The future of the £55 billion Building Schools for the Future scheme was unclear this week after the Conservative party launched a major probe into its finances.
Construction News has learnt that the Conservatives are so alarmed by language in the Budget report that they have put all their schools policy plans on hold.
Shadow minister for schools Nick Gibb begun drafting Parliamentary questions to force the Government to reveal any plans to cut back spending on the programme.
Contractors now face an anxious wait to see whether either party will commit to seeing through in full the programme to rebuild or refurbish every state secondary school in England by 2023.
Mr Gibb told Construction News: “The Budget was a shock. With that level of debt there will need to be significant savings – and it is not clear where they will come from.
“We are worried about what funds will be available if we are elected. It concerns us that there will be less money.”
Key areas the shadow schools team will investigate include the planned level of schools capital expenditure from 2011 onwards, and whether there will be a reduction in the number of schools built or refurbished under BSF.
With national debt soaring during the recession, the Government committed in the Budget to making a raft of efficiency savings to help balance the books. The Department for Children, Schools and Families was tasked with finding £650 million extra savings in 2010/11 alone.
Opposition figures are concerned that this will mean cutting back spending on BSF. They were particularly alarmed by statements in the full Budget report that local authorities would enter BSF “in line with available resources”.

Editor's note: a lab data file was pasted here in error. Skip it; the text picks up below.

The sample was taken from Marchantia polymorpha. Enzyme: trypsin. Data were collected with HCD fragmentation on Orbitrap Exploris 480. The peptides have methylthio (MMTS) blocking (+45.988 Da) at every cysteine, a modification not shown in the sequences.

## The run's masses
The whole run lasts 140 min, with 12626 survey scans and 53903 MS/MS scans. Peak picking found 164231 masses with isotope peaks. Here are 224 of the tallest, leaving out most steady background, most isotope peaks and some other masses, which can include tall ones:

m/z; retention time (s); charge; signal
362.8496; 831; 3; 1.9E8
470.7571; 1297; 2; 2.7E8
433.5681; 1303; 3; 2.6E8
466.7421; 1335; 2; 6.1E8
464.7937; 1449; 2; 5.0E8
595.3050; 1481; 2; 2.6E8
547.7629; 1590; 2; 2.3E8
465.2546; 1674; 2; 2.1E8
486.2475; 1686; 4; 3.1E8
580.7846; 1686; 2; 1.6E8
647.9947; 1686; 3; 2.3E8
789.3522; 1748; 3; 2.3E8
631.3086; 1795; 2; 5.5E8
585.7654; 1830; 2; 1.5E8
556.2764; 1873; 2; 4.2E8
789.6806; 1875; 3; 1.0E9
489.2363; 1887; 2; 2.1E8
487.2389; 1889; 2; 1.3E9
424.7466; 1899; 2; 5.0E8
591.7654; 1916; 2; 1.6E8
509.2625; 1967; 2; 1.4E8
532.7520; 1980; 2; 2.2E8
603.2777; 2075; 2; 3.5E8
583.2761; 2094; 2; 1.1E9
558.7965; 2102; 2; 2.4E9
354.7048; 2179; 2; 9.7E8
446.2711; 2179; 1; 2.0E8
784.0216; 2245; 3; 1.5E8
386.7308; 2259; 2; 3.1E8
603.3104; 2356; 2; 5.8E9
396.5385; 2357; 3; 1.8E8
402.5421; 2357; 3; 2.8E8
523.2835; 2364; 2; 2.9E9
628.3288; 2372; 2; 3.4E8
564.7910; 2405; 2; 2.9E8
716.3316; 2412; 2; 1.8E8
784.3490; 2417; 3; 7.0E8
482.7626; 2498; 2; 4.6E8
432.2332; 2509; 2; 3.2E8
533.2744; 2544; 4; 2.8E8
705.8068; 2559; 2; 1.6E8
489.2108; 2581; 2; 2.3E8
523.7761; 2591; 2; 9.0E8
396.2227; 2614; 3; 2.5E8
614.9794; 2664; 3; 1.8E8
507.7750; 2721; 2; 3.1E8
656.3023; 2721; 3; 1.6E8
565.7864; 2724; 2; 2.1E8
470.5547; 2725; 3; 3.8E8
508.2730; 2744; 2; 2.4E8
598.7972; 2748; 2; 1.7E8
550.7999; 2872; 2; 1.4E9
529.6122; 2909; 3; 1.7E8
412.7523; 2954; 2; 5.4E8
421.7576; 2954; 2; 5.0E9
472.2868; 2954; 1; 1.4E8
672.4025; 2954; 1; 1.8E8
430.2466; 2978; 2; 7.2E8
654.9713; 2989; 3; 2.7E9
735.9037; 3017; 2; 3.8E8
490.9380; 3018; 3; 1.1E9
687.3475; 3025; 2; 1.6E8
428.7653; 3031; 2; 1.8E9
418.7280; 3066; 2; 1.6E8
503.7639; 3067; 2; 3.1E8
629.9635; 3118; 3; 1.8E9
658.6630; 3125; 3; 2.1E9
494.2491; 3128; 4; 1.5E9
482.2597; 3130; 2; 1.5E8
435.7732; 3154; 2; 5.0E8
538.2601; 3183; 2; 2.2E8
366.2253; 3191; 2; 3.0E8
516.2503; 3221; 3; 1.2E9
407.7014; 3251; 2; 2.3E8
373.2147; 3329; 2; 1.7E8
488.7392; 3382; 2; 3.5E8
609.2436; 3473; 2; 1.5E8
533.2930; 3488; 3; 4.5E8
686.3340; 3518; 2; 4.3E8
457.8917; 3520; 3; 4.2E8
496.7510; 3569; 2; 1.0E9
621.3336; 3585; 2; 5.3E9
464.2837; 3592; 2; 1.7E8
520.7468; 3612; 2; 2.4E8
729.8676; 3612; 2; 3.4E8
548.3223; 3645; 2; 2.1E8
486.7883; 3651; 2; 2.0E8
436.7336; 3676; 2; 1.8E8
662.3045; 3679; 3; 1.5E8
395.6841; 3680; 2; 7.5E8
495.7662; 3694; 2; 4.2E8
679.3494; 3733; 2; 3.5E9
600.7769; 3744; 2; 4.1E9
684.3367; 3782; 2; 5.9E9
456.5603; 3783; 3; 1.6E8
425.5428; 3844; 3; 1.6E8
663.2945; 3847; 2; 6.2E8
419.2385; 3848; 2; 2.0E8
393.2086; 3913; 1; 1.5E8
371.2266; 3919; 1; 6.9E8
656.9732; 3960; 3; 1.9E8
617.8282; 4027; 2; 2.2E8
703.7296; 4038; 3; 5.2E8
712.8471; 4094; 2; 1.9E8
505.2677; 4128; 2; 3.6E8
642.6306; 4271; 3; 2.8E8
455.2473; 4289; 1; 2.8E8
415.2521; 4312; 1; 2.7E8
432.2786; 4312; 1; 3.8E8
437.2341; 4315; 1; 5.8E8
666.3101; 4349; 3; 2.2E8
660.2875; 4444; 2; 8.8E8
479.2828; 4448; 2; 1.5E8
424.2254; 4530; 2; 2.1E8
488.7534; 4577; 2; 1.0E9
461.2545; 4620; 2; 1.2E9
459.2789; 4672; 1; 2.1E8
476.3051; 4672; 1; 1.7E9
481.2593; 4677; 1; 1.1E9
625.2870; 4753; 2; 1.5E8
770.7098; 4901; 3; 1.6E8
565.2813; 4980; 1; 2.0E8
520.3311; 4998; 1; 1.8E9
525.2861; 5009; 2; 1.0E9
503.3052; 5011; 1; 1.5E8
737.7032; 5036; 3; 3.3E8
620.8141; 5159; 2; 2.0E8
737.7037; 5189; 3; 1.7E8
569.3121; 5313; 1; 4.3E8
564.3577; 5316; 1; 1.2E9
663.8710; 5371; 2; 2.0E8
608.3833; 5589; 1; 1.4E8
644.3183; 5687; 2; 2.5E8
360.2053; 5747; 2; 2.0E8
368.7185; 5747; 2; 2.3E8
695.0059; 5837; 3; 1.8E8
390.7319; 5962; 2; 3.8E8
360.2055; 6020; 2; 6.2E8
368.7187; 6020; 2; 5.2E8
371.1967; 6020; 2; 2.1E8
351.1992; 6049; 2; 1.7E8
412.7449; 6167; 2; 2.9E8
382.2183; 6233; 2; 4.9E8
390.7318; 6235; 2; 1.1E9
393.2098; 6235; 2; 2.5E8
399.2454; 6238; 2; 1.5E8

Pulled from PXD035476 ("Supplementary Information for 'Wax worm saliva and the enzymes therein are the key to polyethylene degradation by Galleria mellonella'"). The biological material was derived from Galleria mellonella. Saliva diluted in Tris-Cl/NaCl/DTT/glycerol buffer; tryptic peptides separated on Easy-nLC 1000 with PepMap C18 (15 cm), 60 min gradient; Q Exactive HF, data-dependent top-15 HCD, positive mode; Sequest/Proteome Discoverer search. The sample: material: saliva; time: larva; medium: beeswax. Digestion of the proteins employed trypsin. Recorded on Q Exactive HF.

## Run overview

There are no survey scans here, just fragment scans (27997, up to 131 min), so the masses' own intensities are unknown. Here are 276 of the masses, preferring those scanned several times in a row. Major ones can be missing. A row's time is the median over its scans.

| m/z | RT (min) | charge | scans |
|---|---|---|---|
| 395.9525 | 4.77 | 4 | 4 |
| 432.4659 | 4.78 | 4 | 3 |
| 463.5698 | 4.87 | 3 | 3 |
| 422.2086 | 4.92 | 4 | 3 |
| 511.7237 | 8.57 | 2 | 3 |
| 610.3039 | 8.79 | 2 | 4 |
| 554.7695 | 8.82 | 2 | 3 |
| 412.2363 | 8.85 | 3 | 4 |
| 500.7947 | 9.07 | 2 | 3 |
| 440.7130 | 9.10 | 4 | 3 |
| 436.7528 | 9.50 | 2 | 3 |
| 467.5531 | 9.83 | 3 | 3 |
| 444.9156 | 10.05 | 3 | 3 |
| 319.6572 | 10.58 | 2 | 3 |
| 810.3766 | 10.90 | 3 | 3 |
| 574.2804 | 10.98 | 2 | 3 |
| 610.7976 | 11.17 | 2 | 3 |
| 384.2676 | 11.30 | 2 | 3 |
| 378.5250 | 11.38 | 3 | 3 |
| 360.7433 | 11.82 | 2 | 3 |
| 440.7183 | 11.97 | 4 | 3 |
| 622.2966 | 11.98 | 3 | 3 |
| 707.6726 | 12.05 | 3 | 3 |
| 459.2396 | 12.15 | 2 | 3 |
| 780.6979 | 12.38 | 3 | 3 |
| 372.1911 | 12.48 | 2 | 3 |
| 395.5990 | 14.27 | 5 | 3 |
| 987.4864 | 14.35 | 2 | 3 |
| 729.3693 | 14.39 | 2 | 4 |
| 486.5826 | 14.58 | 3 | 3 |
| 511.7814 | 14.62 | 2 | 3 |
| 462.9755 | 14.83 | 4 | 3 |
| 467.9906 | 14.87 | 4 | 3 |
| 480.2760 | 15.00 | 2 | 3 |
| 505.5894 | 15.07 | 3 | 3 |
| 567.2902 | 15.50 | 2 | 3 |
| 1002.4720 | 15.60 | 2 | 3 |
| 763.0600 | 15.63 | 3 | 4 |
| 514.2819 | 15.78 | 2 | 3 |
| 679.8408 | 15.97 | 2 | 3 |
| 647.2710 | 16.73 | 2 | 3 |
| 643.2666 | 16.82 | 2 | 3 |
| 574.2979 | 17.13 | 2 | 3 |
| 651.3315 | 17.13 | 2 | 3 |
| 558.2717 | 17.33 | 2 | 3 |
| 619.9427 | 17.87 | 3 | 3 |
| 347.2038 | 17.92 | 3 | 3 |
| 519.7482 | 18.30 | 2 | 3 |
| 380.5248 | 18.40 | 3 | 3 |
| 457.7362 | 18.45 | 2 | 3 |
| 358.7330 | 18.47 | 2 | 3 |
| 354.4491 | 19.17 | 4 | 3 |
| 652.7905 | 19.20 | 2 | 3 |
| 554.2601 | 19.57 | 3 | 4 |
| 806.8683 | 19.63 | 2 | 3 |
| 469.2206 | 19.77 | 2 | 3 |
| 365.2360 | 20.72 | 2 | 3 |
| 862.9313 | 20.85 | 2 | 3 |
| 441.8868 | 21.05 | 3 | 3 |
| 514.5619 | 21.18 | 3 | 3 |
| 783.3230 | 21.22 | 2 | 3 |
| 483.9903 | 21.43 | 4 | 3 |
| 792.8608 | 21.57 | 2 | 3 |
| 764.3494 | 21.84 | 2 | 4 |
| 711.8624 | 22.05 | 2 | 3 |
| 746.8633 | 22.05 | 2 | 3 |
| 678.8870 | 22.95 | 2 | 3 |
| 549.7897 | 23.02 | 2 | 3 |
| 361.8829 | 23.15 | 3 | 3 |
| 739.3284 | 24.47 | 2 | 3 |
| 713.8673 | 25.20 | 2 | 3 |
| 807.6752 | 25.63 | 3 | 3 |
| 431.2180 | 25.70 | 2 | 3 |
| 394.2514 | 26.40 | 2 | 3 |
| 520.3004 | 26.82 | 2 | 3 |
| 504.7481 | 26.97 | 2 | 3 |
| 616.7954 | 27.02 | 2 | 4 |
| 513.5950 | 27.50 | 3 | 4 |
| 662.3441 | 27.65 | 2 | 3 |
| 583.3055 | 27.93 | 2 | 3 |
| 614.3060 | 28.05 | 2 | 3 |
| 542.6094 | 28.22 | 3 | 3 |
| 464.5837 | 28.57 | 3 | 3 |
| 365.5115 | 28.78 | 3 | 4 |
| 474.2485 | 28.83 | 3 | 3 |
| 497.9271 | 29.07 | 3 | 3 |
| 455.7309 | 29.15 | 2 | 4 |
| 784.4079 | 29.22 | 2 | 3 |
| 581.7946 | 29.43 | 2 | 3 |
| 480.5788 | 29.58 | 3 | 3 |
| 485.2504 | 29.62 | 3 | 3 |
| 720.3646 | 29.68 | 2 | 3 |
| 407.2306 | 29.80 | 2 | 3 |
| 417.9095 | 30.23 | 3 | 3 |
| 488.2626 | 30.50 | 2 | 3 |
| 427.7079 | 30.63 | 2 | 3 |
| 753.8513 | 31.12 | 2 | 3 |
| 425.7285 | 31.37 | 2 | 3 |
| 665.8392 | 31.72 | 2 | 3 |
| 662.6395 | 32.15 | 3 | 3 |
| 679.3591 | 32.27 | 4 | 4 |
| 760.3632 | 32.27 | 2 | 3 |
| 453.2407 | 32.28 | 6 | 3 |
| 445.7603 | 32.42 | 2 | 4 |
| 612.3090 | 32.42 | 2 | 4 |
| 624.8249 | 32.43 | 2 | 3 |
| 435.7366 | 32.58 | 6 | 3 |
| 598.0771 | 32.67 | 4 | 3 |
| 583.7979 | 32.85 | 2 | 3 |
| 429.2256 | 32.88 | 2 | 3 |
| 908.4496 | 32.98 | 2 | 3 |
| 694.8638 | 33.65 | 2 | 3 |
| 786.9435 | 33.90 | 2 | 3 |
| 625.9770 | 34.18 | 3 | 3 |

A list of priority councils to enter the BSF scheme at the next stage has been drawn up and released by the DCSF. But contractors are waiting for confirmation of which authorities will enter when.
Paragraph 6:21 of the full Budget report said: “Following the consultation last year on the future delivery of BSF, the Government has decided to move from the wave-based model used to date so that local authorities… can join the programme on a rolling basis, in line with available resources and only if [delivery body] Partnership for Schools assesses that they are ready.”
Mr Gibb is planning to probe both that statement and the DCSF’s overall post-Budget efficiency plans with a series of targeted questions in Parliament. He said: “All our policy development has had to be halted until we find out what is meant in the Budget.”
The DCSF insisted that the Government was committed to the schools rebuilding programme – but conceded that future spending was not set in stone.
A spokesman said: “We have to work within each three-year spending settlement, and have always said that [BSF expenditure] it is dependent on future spending decisions.
But he added: “Ministers been crystal clear that every local authority in England will be part of the BSF programme to rebuild the entire secondary school estate, with the vast majority of projects completed by 2020 and the remaining ones in the final stages of renewing their estate.”
He added that PfS expected to announce later this year some specific dates for local authorities to enter BSF.
Meanwhile, Mr Gibbs hinted that the Conservative party’s commitment to reducing national debt could mean big changes to the way BSF is delivered if it came to power.
Revenue spending could be slashed to protect capital expenditure – ominous news for PfS. Mr Gibbs said: “There is lots of waste in the state sector, and I’m determined to deal with that.
“We want to keep as much money as possible to spend on schools. The front-line is what matters, not Government quangos.”
The DCSF’s efficiency savings targets
The Budget set DCSF the following targets up to the end of 2010/11:
- £307m of savings in schools through a one per cent efficiency saving against cost pressures to free up resources to support more personalised learning
- 3 per cent efficiencies in the programme expenditure of non-departmental public bodies
- £650m additional savings without adversely affecting the quality of key services, including through further efficiencies across NDPBs and DCSF
- Economies of scale arising from the growth in post-16 learner numbers over the next two years